“Except for that one, but…they said he’d been living under a bridge? Maybe that was why, maybe they wanted a troll that would interact with humans. And Joey says the base alone would be territorial as hell, so if they made that one and then parked it near a bridge…well, instant fairy tale the minute anything else tries to cross said bridge.”
“Yeah, but not the kind with a happy ending.” I thought for a minute. “I think this one should be cremated and buried. Fifty-fifty…”
“…Is still half human, yeah, I agree. Bring a sample spread when you come over here, though, so we can put it with the others.”
“Can do, thanks Dave.” I disconnected, and addressed the question I could see forming in Dr. Hansen’s mouth. “A sample spread is blood, hair and skin, one inch of each,” I explained. “We vacuum seal them on a labeled card, and store the cards in a special case that keeps them at ten degrees Celsius in dehumidified air. Dr. Cristal came up with it. We can give you the specs if you want, it’s relatively inexpensive to implement and it makes long-term sample storage a lot easier.”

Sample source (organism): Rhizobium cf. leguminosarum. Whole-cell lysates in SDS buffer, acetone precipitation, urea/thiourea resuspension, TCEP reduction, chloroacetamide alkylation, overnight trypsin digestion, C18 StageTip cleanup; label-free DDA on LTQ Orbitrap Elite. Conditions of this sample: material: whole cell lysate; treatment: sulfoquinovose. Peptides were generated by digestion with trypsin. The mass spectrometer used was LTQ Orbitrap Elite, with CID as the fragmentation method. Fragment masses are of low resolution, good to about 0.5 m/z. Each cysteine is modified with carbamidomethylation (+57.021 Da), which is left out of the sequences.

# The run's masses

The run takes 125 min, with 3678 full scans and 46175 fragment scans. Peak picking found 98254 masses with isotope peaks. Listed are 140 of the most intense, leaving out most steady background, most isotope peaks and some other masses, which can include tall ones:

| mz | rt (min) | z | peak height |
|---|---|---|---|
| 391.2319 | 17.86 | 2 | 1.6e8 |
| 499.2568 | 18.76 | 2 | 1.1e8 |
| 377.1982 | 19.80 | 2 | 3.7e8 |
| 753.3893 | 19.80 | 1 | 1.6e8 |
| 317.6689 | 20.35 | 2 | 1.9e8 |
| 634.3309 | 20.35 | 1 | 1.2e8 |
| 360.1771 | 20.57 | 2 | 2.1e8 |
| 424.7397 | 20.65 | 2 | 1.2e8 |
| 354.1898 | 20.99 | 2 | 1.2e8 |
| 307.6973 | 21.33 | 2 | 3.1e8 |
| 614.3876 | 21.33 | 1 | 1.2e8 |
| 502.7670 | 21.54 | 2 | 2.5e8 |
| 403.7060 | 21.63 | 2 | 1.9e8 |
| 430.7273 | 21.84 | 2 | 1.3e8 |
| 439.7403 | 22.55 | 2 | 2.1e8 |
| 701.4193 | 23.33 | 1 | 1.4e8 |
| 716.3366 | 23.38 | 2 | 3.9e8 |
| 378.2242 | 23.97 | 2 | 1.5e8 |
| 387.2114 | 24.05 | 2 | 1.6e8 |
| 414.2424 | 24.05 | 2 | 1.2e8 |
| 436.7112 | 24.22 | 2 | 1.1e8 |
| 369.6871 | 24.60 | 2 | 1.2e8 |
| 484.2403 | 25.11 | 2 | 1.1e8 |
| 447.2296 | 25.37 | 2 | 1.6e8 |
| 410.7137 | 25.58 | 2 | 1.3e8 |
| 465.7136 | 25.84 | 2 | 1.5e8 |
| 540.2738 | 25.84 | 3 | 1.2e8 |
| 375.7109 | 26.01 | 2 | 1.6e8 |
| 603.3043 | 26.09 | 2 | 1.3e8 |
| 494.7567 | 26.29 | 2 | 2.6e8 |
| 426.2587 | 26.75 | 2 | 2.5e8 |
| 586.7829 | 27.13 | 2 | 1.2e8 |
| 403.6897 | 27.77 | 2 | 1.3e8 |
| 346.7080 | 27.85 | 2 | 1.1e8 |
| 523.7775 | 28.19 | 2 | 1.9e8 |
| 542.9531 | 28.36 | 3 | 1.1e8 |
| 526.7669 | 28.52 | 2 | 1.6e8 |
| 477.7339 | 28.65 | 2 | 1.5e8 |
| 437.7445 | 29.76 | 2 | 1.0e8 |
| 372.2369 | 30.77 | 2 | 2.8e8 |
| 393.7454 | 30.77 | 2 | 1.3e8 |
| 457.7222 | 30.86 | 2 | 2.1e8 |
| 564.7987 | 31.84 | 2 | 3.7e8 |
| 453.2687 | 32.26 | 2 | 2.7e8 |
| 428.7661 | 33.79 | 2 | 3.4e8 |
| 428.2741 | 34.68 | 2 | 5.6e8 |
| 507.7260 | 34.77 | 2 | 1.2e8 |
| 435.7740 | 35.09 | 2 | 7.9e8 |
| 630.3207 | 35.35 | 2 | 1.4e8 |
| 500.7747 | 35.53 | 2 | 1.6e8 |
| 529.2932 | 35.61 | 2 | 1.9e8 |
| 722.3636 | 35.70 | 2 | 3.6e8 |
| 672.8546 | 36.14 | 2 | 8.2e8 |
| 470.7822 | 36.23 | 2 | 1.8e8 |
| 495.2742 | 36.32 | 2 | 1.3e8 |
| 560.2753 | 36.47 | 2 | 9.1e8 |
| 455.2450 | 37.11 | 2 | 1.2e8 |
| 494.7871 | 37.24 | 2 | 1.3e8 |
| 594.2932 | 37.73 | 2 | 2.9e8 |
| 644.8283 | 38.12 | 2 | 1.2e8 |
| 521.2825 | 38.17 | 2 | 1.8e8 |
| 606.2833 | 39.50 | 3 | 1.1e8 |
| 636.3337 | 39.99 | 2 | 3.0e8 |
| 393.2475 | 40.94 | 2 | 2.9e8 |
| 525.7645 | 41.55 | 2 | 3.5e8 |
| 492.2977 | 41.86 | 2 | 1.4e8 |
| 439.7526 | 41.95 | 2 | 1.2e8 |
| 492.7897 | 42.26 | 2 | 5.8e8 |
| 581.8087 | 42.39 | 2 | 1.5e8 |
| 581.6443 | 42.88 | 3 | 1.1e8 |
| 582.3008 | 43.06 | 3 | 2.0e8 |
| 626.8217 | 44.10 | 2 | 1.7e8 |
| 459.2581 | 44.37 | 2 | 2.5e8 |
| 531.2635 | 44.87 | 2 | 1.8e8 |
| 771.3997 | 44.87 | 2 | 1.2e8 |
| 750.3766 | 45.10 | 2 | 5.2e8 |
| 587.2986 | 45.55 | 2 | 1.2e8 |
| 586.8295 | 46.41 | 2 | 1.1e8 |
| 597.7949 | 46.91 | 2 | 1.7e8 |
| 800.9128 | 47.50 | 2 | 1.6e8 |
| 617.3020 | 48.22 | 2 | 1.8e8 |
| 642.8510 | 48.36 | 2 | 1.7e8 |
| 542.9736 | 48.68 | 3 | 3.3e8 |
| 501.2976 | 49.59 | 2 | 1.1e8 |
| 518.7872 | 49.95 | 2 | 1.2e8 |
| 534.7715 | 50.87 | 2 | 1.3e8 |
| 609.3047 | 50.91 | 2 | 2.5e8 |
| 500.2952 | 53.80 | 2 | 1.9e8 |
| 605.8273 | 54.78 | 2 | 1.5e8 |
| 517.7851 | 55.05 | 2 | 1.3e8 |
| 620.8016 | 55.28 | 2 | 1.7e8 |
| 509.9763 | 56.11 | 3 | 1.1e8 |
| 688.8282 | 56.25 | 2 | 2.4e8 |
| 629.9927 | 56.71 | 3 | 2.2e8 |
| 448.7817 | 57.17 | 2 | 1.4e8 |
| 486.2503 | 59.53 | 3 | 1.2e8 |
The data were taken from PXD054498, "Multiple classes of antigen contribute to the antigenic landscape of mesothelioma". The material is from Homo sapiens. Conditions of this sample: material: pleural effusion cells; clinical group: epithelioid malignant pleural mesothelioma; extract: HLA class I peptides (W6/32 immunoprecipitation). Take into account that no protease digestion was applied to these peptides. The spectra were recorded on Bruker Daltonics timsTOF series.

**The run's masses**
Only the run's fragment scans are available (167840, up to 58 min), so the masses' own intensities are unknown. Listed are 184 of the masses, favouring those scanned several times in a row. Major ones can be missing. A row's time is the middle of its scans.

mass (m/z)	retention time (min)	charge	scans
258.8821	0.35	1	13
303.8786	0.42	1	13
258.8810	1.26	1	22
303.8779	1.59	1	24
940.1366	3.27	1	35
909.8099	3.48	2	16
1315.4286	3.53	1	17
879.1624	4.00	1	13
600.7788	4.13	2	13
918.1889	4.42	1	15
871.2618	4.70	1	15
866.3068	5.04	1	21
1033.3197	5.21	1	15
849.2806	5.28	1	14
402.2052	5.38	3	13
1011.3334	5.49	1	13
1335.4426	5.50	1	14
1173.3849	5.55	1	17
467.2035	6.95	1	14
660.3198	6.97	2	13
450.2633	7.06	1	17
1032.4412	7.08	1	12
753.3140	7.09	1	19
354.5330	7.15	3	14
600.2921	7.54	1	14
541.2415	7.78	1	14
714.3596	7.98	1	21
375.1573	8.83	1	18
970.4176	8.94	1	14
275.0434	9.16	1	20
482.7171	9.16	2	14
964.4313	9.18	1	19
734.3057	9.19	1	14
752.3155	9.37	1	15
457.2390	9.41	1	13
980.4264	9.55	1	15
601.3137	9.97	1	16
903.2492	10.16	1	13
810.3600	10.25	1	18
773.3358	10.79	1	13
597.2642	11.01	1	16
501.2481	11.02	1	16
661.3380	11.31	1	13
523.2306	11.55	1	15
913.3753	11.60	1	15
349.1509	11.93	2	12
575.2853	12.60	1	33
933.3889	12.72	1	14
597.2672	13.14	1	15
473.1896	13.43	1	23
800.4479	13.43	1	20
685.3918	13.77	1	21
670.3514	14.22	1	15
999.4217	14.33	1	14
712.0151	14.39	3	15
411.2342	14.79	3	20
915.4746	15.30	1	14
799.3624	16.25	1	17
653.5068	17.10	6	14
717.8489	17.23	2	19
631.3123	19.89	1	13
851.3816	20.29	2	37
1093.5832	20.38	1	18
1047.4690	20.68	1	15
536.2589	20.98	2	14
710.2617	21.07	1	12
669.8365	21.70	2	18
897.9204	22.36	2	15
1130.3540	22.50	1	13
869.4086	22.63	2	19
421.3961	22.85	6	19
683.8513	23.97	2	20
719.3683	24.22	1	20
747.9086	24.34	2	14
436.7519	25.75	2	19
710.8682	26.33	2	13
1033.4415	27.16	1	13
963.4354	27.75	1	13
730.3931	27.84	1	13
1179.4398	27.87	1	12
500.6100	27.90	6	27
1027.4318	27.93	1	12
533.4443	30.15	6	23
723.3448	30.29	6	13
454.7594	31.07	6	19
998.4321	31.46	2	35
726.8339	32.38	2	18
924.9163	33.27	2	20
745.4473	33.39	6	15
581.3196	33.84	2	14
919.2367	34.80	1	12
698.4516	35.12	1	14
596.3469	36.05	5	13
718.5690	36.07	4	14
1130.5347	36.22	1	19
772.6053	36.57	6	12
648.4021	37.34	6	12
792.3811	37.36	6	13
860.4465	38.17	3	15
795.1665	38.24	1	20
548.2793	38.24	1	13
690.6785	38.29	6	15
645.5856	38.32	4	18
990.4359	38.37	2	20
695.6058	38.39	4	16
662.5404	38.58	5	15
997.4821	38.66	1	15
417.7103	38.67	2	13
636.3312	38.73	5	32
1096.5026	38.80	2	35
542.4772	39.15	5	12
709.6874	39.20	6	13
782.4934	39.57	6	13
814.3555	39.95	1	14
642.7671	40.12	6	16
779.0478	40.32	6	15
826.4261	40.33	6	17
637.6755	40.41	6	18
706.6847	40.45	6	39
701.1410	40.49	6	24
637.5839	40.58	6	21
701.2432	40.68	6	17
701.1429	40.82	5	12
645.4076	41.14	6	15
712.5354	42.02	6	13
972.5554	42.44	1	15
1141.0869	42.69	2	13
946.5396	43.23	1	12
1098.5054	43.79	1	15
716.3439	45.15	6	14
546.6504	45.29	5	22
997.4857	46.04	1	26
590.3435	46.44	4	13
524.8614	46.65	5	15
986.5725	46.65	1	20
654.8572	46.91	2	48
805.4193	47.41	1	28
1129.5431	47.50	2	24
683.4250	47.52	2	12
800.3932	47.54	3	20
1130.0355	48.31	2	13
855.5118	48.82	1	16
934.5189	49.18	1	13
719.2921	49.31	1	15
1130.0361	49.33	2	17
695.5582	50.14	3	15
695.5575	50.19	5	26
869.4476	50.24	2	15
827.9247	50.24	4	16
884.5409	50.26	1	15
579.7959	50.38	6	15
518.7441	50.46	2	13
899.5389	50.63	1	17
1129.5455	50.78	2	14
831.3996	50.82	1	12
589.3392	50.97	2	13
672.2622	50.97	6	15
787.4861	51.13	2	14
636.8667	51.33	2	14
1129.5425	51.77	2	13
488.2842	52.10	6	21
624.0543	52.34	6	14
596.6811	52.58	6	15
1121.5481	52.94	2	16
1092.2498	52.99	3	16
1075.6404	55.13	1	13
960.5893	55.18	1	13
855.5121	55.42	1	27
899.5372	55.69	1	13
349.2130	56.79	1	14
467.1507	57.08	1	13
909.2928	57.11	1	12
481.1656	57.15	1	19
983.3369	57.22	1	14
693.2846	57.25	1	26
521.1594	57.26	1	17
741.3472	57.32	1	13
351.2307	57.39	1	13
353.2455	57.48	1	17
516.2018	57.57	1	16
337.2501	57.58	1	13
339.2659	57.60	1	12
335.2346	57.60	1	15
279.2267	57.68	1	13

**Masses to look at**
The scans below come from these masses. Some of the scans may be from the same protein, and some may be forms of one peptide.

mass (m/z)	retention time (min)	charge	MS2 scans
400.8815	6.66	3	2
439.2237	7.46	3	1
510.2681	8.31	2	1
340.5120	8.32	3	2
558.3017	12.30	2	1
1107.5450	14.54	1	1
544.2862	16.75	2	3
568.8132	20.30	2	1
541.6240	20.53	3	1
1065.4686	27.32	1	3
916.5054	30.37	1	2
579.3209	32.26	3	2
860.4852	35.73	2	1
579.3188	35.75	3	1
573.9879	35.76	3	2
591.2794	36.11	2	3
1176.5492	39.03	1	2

“May we have the specs as well?” Sorenson wanted to know. “Our agency could use that.”
“Sure, just ask Dr. Cristal – I think he probably still has the packet he gave to the ASPCA back home, they’re using it too.”
“No patent?” Dr. Hansen wanted to know.
I shrugged. “He calls it the Cristal Single-Subject Specimen Storage System and he has a trademark filed on that term, he even published a paper about it, but it’s not really a patentable process. He and Mr. Kelekolio do some contract work setting up custom versions of C-Quint-S and integrating it into existing systems, but if someone wants to do it themselves he doesn’t mind. He says knowledge should be free, experience is what you pay for.”